Braddock’s Defeat at the Monongahela (Report)

Caledonian Mercury/December 27, 1755

Copy of a Letter from New York to a Gentleman in this City, dated November 7th.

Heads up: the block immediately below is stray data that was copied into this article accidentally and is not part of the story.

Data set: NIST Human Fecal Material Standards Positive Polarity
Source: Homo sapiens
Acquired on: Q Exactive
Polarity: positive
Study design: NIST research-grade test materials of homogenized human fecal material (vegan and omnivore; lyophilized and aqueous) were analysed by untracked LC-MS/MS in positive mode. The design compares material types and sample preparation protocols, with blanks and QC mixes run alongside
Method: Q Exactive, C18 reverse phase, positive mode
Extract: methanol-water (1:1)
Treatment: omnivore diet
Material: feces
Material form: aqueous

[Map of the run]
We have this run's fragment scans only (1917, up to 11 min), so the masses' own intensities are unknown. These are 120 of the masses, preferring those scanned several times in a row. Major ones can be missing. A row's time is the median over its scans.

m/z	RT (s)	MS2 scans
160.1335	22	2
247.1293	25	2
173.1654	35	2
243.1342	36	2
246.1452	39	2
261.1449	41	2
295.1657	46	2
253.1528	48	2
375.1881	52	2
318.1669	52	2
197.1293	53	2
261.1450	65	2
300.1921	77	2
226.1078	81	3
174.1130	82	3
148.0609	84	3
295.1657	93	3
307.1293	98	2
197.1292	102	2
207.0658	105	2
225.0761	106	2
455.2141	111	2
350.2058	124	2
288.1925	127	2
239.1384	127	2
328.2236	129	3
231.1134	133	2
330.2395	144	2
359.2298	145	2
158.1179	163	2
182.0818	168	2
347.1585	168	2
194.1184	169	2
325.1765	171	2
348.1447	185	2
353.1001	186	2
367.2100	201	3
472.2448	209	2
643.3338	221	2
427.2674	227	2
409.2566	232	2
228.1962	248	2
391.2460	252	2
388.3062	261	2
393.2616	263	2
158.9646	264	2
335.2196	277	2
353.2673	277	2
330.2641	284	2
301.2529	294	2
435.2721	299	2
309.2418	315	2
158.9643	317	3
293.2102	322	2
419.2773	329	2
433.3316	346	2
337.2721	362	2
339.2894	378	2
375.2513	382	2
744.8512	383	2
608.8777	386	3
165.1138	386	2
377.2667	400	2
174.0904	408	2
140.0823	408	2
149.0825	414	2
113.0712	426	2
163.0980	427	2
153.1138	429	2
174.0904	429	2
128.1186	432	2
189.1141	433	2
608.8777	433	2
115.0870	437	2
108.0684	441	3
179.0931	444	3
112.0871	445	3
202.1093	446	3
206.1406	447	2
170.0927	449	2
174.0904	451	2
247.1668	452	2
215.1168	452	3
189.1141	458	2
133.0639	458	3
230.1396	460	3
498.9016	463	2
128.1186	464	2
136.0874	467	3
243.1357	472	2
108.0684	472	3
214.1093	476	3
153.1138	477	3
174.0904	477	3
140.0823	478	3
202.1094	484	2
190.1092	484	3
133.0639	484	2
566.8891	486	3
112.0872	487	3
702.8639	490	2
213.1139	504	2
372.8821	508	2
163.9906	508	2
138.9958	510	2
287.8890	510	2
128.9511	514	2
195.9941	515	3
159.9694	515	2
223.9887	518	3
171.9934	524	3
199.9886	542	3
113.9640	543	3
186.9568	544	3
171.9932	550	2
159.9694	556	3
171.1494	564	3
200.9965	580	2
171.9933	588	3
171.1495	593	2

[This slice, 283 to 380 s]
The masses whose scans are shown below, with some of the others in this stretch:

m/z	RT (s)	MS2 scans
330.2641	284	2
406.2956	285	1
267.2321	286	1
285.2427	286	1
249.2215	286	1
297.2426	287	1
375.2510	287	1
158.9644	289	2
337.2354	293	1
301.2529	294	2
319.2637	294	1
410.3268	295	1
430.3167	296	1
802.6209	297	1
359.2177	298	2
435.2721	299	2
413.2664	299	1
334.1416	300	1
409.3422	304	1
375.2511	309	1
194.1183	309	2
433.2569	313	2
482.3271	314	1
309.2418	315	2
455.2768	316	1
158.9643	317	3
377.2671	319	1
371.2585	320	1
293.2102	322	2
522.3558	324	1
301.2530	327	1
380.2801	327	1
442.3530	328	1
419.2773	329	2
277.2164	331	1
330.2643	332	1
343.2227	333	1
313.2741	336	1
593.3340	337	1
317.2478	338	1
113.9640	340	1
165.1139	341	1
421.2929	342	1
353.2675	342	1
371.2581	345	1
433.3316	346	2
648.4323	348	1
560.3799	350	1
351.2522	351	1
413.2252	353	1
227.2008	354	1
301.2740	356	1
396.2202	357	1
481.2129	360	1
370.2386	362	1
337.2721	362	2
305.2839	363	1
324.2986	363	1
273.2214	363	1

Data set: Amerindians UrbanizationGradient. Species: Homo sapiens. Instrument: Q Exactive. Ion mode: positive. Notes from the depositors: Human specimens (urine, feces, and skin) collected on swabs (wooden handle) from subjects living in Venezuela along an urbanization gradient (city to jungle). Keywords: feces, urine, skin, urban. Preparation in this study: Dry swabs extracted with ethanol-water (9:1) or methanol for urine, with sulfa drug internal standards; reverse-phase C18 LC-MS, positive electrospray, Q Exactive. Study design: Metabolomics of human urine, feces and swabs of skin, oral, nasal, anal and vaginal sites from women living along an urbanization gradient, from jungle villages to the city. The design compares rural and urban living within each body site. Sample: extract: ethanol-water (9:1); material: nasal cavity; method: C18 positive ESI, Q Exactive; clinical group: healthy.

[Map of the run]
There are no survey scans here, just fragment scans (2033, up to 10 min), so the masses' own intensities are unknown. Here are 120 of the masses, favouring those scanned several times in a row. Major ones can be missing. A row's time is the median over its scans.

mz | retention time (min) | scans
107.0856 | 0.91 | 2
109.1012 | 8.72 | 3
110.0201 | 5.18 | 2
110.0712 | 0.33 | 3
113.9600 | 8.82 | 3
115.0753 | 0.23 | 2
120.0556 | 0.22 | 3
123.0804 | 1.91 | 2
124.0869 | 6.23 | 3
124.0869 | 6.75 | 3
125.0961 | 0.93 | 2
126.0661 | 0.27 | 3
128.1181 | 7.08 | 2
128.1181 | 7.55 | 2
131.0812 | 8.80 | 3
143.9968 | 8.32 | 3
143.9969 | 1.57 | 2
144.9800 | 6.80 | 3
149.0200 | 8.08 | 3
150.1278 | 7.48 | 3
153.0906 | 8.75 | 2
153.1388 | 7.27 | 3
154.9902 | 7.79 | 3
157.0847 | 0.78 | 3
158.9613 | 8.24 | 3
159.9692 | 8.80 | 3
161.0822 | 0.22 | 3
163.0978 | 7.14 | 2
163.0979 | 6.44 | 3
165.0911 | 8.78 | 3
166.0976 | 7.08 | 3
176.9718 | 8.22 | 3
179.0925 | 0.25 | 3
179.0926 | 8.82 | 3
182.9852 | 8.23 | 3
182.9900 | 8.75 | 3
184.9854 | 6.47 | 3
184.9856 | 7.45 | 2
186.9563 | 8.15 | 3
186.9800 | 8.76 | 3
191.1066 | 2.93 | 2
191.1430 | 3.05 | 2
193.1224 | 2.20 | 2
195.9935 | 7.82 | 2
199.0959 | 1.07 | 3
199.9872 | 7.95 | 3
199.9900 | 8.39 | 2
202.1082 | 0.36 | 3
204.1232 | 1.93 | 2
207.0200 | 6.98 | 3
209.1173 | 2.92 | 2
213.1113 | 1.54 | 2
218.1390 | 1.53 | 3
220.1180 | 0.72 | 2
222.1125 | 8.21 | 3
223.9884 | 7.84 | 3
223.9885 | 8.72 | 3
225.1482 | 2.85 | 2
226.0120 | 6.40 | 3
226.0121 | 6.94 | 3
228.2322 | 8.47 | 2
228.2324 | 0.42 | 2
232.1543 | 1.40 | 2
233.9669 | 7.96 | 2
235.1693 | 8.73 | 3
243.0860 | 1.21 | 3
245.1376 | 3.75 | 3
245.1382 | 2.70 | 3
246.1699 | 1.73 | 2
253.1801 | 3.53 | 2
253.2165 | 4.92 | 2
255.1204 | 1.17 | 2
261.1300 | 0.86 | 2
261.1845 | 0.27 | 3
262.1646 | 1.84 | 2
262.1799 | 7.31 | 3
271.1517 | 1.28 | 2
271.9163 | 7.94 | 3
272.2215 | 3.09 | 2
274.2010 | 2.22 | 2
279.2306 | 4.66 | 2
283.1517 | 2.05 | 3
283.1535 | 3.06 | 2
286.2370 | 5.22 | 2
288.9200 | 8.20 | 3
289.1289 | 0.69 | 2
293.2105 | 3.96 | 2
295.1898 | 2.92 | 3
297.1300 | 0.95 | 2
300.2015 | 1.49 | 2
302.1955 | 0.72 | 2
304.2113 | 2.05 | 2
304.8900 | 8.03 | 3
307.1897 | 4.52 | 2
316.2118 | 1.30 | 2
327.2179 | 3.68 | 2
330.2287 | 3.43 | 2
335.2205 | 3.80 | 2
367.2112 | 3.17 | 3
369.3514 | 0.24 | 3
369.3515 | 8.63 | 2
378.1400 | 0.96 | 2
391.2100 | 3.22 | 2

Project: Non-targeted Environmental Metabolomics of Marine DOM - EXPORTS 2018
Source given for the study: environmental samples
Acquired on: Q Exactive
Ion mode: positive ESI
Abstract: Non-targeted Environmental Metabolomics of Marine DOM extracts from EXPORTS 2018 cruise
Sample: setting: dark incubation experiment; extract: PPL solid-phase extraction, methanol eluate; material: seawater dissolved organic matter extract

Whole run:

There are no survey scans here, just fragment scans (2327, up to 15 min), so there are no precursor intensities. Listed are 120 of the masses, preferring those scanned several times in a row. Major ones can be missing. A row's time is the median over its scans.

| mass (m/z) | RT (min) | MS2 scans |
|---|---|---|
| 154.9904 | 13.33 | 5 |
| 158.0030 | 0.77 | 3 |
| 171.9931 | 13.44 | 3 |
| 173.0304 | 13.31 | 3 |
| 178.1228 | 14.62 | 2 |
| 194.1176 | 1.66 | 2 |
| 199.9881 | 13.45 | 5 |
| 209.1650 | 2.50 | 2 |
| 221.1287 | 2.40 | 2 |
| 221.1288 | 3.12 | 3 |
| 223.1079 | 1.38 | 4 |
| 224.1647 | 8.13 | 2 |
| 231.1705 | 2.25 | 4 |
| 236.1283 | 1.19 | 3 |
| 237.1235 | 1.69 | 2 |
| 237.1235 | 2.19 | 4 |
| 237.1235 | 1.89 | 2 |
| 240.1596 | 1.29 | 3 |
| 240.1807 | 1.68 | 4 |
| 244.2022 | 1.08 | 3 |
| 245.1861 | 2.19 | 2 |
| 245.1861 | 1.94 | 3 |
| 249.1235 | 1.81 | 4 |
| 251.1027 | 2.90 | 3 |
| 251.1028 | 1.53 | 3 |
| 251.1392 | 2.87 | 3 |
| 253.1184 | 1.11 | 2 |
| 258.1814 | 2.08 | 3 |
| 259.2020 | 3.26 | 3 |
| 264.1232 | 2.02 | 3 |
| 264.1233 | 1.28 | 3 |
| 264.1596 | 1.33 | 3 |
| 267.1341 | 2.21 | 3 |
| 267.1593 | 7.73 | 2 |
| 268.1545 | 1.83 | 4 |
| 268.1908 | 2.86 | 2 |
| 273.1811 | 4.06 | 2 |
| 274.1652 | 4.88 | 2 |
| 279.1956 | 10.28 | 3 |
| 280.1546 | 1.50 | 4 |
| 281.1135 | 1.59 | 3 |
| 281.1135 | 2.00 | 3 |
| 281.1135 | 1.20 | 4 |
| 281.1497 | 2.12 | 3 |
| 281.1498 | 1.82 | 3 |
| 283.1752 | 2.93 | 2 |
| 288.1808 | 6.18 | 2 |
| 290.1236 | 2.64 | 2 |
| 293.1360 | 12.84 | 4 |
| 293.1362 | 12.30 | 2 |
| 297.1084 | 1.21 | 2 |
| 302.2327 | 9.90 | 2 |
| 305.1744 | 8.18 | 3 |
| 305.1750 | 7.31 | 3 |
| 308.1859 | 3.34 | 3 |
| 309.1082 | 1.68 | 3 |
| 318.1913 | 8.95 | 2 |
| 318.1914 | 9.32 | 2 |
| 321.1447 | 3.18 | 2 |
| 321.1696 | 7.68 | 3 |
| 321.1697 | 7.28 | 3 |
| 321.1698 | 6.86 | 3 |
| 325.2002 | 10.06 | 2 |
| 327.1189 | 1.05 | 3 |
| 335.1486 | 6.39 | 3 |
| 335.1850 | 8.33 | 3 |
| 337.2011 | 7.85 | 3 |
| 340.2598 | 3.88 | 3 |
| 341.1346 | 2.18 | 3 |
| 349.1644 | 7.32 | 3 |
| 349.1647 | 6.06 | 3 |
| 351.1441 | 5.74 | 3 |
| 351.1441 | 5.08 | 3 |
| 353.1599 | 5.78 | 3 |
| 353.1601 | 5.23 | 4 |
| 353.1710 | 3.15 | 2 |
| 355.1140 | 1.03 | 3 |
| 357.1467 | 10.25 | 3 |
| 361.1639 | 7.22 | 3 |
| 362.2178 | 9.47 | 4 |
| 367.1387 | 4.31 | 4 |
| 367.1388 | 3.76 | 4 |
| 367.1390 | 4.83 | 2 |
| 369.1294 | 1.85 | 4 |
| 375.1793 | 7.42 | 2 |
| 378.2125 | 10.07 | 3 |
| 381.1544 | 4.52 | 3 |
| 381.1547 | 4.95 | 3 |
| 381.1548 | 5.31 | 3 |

As the Continent of North America is like to prove the Bone of Contention and Seat of War betwixt the English and French, and is now become the chief Topic of Conversation over the whole of the British Dominions; you will expect no Doubt, as I happen to be placed in the middle of the Fray, to hear something from me on the Subject. You have heard I suppose long e’er this Time of General Braddock’s shameful Defeat in his March to the French Fort (Du Quesne) on the River Ohio; It will, I am very certain puzzle all the Politicians in Britain to find out a true and genuine Account of the Particulars of that Action; for we who are here almost upon the Spot cannot tell what to make of the various and contradictory Accounts given of it. I have myself conversed with many that were personally engaged in it, amongst whom were some of the principal Officers, and I scarcely ever met with two that exactly agreed in any two Particulars. Sir John St. Clair the Quartermaster-general, and Capt. Orme, General Braddock’s Aid de Camp were in this City about three Weeks ago, and tho’ they were commonly civil and complaisant to each other in Company, yet when they were talked with separately about the Affair, they told two as different Stories, as if they had been relating an Account of two different Battles. This much is certain, that the Army having been suffered to go through several narrow and dangerous Passes unmolested, where it is said they might have been all easily cut to Pieces; the General despised his Enemy, and was entirely off his Guard; so very secure was he, that the very Night before the fatal Day he called in all his Scouts, who had very carefully reconnoitered the Woods for several Miles round them every Day from their first setting out, and to that single Mistake was owing the dreadful Event; for as soon as they had passed a little Creek not quite six Miles from Fort Du Quesne, they were attacked by a covered and unseen Enemy (they never saw above five of them together, and their Number is not known to this Day) from behind Trees in the Woods, while our Army were so far from suspecting any Thing of the kind, that they were all moving carelessly and securely along in their Line of March when they received the first Fire. And tho’ the Aid de Camp in his public Account of this Matter talks of having tried every military Expedient to keep the Men in Order, and make them do their Duty, yet he may talk in that Strain as much as he pleases, but it evidently appears that such was their Surprise, and such the sudden Slaughter, (being knocked down like Partridges) that instant Confusion seized the whole, and no military Expedient ever was or indeed well could be put into execution. The only Things it is said could possibly have been of any Service, it is said General Braddock obstinately refused; which was either to order the Men to spread through the Woods and fight their covered and irregular enemy in their own Way, or, instead of pushing forward in a Column, amidst a surrounding and unseen Enemy who could easily shift their Ground as fast as they advanced, to make as quick a Retreat as possible behind their own Artillery and Waggons which were in their Rear, and endeavor to form and defend themselves. But neither of these Expedients were ever attempted, tho’ repeatedly pressed by some of the best Officers present. When the General fell, such was his Confusion and Surprise, (I had it from a Gentleman of Credit who was by and heard it) “G-d damn me,” says he, “I never thought of this.” The Consequences of this Defeat has proved very terrible to the Frontier Inhabitants of Virginia, Maryland, and Pennsylvania, many of whom have been since murdered by the Indian Savages of these Parts, who are almost to a Man gone over to the Interest of the French since this Battle. These poor people are all flying (those of them that can get away with their Lives think themselves happy) from their Habitations leaving all their Effects behind them, into the Towns and thick settled Parts, and we are every Day at this Time hearing of fresh Massacres committed.